When you ride 9,000 kms across the country, you’re bound to meet an interesting mix of people. But these are not the encounters Sushant Ajnikar was looking forward to when he decided to set forth on his expedition. He was keener on canine companions.
Sushant Ajnikar at Khardung La, Leh, one of the highest routes he rode during the cross-country expedition he undertook for the cause of the stray dogs
Back in Bangalore now, where the designer lives with his wife and an adopted pariah, Ajnikar spent 31 days on the road on his Royal Enfield. Although he’s been on long-distance solo rides before, this time he wanted to dedicate it to the country’s large pariah population. “Every time I stopped for a break I’d go say hello to the stray dogs. The trick is to tempt them with biscuits. That way they know I’m not out to harm them and the initial aggression they may show dies down,” says Ajnikar, who created Facebook page Paws of India to document his journey from Bangalore all the way to Leh and back.
The canine cause
About six months ago, when he first began planning his trip, Ajnikar met Achala Paani, the founder of Bangalore-based NGO Let’s Live Together. “I explained to her that I wanted to do something to help dogs, but rather than monetary support I needed information that I could impart to people I came across. And so she donated a large number of pamphlets, which I handed out to every English-speaking person I met. The pamphlets had information about feeding and adopting strays, the importance of neutering them and so on,” he adds.
The most horrible atrocities he has witnessed against stray dogs have been right here in Mumbai, where he was born and brought. “When people notice an increase in the population of strays in their lane, instead of notifying the BMC, they take matters into their own hands and poison them,” rues Ajnikar, who observed a similar incident in Srinagar during his trip.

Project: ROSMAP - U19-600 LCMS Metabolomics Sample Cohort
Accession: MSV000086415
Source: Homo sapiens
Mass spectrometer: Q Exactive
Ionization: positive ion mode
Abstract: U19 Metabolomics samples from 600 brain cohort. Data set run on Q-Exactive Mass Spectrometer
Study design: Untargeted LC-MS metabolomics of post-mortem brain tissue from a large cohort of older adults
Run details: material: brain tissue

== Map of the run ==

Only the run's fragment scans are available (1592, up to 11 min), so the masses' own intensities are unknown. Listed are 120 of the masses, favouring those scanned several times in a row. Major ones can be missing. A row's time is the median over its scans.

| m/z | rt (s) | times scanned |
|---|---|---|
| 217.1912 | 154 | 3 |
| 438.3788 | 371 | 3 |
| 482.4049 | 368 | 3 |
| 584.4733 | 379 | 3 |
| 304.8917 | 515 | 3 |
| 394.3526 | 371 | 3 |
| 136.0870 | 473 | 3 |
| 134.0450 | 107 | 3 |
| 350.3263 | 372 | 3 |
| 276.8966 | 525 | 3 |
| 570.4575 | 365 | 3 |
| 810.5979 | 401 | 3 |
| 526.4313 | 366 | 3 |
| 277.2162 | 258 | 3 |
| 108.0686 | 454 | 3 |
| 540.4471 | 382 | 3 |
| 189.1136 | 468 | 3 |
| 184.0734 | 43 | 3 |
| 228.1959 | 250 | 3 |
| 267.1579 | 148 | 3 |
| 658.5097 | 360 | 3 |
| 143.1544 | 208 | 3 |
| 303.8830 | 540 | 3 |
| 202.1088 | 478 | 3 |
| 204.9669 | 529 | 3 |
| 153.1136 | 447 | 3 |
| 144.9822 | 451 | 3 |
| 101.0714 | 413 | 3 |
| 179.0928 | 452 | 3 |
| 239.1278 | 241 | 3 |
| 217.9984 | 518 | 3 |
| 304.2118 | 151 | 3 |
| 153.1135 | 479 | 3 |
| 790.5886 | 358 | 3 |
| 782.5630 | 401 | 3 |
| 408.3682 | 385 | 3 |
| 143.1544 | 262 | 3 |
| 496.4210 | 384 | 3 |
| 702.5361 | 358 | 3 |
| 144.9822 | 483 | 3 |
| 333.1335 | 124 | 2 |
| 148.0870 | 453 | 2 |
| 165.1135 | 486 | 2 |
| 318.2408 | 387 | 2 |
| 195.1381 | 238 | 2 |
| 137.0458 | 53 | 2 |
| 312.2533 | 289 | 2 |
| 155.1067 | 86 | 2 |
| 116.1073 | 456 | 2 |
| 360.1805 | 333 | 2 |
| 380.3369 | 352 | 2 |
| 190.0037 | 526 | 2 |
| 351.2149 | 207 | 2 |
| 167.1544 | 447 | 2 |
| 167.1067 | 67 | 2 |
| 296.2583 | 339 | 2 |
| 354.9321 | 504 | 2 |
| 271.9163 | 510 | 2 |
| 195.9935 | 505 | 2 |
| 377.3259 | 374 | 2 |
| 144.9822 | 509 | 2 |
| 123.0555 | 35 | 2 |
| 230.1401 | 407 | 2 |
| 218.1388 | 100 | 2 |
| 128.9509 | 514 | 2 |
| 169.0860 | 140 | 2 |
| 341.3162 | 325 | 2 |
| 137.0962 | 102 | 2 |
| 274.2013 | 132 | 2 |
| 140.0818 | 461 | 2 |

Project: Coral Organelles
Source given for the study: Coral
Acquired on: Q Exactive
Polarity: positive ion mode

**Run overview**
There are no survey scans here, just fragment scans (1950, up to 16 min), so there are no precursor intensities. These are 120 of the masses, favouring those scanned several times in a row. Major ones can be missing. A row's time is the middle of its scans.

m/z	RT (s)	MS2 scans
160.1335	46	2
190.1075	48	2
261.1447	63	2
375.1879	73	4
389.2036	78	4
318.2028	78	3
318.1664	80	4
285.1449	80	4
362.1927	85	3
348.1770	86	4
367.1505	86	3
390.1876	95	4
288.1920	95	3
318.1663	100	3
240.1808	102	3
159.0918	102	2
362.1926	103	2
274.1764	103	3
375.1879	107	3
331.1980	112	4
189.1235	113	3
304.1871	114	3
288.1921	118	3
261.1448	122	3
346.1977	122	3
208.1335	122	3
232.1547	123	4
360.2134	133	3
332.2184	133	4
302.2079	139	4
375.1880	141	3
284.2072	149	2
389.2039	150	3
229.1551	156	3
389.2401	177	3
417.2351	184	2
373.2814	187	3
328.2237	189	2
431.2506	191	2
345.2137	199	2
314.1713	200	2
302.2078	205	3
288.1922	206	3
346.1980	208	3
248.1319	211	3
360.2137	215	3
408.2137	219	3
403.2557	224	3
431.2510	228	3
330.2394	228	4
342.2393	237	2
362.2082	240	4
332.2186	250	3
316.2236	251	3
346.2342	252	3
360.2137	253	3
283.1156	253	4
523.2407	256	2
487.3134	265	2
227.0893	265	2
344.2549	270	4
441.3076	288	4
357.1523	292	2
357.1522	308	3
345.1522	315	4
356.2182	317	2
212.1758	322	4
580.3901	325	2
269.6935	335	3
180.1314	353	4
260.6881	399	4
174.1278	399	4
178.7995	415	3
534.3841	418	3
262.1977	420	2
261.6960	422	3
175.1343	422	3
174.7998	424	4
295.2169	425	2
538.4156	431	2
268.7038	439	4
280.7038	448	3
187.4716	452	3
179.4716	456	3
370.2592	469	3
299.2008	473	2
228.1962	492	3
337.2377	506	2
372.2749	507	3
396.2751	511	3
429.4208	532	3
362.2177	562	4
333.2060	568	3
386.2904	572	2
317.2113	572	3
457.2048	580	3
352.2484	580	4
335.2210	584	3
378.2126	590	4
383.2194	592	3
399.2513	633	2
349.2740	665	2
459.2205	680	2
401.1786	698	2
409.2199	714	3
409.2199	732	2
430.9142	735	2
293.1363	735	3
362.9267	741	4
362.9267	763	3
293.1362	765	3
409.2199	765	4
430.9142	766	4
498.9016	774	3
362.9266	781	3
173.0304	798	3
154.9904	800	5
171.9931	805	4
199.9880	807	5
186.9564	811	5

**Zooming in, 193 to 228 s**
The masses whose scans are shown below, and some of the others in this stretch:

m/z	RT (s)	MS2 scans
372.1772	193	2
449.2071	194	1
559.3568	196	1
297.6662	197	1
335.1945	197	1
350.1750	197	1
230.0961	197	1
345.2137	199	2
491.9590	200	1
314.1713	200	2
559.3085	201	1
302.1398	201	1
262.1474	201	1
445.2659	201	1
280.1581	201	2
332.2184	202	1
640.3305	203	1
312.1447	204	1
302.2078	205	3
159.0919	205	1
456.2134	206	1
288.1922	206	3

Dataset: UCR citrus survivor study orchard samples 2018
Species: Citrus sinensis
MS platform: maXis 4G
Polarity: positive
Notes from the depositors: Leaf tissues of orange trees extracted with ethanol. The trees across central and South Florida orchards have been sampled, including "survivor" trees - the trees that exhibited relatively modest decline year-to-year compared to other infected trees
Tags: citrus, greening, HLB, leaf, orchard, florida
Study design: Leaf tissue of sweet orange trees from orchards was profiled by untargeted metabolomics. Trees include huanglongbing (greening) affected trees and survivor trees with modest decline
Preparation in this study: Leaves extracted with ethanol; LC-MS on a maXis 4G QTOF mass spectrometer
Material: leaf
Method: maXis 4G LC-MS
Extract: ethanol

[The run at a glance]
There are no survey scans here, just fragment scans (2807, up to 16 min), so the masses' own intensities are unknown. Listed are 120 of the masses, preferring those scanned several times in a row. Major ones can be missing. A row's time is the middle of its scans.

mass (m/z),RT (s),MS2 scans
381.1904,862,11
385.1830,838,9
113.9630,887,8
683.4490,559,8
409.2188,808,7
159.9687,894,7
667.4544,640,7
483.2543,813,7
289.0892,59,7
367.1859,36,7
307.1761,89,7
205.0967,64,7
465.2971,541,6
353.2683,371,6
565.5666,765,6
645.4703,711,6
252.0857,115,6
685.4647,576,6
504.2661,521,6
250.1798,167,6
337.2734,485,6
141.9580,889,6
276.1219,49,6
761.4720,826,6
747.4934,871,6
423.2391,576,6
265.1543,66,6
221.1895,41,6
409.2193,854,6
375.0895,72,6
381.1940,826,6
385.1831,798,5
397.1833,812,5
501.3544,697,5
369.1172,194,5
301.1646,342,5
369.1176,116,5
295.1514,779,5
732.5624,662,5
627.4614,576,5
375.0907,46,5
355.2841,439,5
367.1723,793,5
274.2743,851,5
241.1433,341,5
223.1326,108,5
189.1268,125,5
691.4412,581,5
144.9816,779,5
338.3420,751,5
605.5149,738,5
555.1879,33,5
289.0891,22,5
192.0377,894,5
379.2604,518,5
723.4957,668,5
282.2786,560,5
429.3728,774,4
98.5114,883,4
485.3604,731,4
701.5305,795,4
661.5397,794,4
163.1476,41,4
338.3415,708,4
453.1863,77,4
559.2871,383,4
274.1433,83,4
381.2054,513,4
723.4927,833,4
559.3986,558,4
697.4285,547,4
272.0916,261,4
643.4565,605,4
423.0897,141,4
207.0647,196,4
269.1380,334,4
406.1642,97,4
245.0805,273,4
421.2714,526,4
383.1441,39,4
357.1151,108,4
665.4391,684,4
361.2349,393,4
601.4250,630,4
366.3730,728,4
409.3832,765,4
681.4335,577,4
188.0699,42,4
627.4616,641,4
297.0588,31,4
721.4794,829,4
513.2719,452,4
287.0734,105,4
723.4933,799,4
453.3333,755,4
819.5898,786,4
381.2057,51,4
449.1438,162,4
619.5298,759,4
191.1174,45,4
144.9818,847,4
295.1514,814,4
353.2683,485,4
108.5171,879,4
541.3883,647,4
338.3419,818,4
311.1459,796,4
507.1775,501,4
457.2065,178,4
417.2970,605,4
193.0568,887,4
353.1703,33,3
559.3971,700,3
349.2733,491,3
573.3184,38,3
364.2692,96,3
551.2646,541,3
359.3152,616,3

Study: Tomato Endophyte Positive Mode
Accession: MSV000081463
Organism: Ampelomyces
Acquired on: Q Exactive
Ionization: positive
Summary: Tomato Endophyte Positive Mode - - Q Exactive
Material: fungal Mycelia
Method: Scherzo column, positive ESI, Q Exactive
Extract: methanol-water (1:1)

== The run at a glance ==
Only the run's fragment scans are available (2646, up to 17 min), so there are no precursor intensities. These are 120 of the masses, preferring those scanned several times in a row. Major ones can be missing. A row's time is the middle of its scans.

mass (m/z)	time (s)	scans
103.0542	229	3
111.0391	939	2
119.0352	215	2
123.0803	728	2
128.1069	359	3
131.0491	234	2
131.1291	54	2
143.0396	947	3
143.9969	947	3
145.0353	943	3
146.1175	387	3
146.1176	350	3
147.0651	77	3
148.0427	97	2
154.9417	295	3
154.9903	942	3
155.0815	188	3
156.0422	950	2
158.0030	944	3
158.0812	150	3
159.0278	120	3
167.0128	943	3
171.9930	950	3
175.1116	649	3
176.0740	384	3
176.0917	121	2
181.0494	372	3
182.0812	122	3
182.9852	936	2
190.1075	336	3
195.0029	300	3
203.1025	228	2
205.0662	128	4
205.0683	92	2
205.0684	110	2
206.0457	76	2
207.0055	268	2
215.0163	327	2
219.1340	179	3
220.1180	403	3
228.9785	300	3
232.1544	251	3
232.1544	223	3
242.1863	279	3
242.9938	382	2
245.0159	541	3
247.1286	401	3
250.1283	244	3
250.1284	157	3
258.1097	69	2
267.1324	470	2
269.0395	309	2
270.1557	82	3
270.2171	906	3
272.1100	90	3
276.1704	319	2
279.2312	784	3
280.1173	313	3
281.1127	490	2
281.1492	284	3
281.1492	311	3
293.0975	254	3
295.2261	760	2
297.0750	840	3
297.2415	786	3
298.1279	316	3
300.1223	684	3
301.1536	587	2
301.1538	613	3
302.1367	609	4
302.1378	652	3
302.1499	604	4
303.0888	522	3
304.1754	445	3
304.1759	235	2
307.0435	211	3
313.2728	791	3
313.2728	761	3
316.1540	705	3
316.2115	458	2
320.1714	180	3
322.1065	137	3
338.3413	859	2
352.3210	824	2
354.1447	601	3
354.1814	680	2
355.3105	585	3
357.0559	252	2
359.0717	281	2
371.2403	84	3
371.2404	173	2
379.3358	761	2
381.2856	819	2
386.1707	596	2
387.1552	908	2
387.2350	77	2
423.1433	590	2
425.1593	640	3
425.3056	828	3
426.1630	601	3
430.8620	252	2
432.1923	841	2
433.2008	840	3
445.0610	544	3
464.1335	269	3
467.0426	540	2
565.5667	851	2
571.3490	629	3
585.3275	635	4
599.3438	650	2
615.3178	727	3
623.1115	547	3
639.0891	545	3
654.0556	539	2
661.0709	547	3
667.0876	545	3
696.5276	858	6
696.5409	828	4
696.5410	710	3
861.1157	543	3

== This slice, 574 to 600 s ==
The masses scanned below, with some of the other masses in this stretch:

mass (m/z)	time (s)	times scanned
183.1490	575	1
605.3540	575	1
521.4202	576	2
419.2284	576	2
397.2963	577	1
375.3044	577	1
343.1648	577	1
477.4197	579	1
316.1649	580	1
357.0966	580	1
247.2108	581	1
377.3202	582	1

The biker, who visited about 15 cities and rode through countless little villages, would spot at least five to six dogs brutally run over by vehicles whizzing by on the highway every day. “One image I will never be able to forget is that of three dogs mourning the loss of their pack-mate. They were baffled by what had happened and just kept staring at his lifeless body,” he recalls.
Meeting the like-minded
Although much of his journey was unplanned, Ajnikar considers himself lucky that he managed to meet some extraordinary people who were working with pariahs. “I ended up chatting with a lot of like-minded people while I’d feed the strays.
I learnt so much from them,” says Ajnikar. In Delhi, he was invited into the house of a ragpicker who has been feeding about 70 dogs every day for the past 30 years. “She lived in a tiny shanty and there were dogs sleeping all over the place. There were probably 15 dogs in there! She barely had any money to feed herself, but made sure to feed the dogs. I was truly inspired by her. I realised that you don’t need a fat wallet, just a big heart,” says Ajnikar, who believes he managed to inspire at least 20 people himself. “You don’t have to adopt the strays, just feed them regularly,” he appeals.
Did you know
In the year 2013, the Romanian Parliament had passed a law, which allowed the killing of stray dogs to control the canine population. However, 30 members of the Parliament complained against the law to the Constitutional Court